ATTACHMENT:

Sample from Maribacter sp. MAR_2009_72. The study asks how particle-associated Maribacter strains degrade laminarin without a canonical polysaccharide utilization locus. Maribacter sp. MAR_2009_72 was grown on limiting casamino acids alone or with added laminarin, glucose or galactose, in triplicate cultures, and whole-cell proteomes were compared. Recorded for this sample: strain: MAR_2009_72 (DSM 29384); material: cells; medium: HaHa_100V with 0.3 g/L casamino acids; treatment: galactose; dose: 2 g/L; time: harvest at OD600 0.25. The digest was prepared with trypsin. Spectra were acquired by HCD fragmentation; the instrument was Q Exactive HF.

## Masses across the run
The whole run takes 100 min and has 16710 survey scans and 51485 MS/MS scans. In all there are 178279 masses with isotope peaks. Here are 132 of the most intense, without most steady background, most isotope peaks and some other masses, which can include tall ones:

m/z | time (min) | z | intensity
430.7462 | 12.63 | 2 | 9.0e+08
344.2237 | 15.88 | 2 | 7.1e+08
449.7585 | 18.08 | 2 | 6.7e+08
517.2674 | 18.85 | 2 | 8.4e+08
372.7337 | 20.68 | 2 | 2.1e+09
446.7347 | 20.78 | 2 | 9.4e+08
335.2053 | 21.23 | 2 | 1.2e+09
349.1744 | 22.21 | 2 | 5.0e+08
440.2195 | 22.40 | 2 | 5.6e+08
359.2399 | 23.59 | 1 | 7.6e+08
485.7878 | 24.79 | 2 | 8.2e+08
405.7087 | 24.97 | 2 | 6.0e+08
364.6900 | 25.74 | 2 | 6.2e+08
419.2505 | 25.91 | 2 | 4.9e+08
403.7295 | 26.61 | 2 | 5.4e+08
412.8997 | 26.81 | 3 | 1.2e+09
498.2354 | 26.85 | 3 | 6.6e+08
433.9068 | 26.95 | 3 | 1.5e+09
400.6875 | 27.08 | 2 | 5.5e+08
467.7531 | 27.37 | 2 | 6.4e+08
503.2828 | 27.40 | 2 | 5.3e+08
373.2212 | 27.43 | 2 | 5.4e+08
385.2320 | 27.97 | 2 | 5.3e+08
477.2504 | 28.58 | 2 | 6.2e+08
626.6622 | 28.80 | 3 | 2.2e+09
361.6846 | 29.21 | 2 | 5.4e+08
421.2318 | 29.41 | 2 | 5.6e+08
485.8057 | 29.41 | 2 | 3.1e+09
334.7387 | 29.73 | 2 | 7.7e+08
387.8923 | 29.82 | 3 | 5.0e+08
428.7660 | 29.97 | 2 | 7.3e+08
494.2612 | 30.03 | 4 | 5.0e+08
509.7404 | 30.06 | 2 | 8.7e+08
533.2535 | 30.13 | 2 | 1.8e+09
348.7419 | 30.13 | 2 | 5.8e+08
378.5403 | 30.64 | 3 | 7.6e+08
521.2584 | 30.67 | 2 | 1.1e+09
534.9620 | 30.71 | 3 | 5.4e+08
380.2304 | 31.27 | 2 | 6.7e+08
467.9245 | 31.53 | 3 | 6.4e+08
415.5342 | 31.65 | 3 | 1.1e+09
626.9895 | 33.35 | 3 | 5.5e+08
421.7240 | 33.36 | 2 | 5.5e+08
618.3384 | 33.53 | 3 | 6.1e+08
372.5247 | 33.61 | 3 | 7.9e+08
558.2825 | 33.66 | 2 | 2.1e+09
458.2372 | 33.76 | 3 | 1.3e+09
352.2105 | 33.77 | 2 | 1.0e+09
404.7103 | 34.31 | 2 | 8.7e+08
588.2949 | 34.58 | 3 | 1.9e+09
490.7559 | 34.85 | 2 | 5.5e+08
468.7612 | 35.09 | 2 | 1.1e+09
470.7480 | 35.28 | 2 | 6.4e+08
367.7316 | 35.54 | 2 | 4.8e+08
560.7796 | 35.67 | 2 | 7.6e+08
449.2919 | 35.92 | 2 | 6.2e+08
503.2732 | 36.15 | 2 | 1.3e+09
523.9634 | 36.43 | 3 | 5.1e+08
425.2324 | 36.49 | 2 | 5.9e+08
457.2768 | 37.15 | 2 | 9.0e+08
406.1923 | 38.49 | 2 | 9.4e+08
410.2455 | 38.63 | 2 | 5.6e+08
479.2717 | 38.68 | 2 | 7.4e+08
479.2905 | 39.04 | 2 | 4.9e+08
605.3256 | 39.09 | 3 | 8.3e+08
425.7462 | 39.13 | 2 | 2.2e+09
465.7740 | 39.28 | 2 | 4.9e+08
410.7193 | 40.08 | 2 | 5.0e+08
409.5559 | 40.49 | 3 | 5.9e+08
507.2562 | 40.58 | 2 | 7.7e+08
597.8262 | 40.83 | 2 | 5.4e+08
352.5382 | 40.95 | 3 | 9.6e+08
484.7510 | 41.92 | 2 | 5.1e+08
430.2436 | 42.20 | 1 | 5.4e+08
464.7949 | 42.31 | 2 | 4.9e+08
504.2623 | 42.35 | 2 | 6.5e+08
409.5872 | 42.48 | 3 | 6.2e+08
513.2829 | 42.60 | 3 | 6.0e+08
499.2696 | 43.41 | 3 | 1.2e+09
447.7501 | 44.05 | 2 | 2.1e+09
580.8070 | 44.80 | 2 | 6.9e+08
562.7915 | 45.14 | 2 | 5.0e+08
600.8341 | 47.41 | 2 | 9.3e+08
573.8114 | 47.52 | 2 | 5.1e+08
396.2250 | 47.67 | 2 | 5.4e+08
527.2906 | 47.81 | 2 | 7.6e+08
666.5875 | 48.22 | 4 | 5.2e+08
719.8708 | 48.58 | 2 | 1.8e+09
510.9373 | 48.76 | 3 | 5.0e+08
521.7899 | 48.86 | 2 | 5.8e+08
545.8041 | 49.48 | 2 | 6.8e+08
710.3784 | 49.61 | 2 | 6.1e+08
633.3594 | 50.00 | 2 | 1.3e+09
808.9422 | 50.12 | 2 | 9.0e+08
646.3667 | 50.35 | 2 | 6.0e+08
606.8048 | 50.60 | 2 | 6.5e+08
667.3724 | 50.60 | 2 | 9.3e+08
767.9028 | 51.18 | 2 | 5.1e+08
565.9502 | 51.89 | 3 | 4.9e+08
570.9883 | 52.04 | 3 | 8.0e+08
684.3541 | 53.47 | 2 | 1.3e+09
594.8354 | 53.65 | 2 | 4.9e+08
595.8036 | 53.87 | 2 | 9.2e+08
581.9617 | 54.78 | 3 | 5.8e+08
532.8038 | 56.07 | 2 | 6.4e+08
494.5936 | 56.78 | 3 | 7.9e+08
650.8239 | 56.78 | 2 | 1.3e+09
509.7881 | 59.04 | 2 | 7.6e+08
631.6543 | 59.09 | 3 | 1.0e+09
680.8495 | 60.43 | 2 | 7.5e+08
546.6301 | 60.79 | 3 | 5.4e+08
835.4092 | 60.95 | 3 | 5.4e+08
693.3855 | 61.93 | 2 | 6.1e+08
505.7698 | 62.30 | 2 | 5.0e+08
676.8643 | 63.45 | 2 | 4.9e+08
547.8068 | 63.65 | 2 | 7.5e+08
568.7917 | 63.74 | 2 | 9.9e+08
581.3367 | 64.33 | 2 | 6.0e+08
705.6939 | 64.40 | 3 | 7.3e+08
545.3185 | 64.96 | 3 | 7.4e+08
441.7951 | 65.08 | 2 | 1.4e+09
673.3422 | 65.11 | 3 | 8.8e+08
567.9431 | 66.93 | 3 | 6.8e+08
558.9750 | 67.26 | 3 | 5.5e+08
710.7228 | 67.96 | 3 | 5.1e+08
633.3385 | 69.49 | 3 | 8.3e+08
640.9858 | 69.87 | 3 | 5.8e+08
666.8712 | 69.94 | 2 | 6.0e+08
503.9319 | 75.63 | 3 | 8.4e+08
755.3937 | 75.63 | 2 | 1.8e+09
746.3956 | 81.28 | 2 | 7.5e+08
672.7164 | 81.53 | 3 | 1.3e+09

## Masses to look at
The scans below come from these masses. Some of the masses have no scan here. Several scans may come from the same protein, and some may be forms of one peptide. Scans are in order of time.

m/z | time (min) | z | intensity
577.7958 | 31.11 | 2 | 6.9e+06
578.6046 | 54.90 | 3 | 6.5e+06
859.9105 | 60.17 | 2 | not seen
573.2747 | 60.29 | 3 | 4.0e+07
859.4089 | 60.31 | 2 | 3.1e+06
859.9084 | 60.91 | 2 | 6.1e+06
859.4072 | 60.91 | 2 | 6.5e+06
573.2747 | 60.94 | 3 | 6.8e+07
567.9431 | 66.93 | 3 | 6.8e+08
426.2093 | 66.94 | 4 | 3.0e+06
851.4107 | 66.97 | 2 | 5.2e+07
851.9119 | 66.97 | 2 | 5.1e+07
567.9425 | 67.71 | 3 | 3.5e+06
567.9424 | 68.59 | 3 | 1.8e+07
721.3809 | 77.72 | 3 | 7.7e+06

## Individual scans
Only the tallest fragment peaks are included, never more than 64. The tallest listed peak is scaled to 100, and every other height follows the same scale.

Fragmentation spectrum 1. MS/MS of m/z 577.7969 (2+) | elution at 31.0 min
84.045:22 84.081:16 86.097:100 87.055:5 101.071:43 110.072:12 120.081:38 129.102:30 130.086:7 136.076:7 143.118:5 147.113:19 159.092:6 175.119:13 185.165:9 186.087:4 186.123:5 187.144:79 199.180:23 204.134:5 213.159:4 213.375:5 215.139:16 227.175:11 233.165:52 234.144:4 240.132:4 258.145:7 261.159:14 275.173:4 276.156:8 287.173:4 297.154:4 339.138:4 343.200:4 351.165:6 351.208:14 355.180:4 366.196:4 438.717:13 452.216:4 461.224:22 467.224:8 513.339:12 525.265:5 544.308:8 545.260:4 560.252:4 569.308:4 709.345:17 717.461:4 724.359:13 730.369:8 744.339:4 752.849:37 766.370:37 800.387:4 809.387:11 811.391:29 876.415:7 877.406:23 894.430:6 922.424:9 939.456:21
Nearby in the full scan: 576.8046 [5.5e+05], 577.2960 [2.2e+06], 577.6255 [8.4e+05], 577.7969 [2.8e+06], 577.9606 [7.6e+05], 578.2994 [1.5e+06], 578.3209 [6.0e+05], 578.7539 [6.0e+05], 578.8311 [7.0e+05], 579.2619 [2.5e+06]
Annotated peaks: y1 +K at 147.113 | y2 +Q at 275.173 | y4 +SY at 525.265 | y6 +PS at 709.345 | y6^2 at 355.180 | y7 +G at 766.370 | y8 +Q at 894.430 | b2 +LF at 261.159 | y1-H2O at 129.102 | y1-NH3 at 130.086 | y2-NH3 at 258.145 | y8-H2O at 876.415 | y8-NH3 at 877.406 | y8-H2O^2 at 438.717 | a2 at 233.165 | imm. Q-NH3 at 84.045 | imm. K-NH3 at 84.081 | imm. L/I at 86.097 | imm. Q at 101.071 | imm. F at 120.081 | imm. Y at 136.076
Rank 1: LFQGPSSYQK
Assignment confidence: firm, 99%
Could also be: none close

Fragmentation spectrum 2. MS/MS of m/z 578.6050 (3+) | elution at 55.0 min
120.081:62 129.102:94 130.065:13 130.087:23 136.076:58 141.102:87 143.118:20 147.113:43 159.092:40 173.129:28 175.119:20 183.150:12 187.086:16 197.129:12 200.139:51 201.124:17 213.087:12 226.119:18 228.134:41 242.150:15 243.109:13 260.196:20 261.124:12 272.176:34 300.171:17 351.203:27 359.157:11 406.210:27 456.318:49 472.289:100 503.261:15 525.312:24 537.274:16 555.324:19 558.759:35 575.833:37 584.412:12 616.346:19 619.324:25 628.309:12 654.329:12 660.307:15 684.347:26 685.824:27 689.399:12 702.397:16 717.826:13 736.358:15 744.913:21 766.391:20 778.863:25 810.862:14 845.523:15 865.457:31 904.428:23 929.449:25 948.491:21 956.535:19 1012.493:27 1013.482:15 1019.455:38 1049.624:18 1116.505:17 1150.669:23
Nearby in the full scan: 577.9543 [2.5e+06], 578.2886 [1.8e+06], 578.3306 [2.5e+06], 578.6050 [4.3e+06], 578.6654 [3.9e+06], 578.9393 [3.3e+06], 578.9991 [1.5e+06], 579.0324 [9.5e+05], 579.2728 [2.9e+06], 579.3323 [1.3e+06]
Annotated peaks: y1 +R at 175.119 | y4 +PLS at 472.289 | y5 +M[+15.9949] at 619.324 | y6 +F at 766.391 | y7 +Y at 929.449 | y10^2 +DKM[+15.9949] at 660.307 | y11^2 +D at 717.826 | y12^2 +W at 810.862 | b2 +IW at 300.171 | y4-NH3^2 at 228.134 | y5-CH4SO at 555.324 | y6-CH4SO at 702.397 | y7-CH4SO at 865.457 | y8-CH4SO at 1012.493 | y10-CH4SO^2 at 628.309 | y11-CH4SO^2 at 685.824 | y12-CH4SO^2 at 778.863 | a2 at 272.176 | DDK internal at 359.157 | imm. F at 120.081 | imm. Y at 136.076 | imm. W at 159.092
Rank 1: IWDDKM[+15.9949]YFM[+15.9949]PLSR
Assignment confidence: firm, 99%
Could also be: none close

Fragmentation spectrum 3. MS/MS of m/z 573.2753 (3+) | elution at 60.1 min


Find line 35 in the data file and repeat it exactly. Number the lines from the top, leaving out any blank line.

428.7660 | 29.97 | 2 | 7.3e+08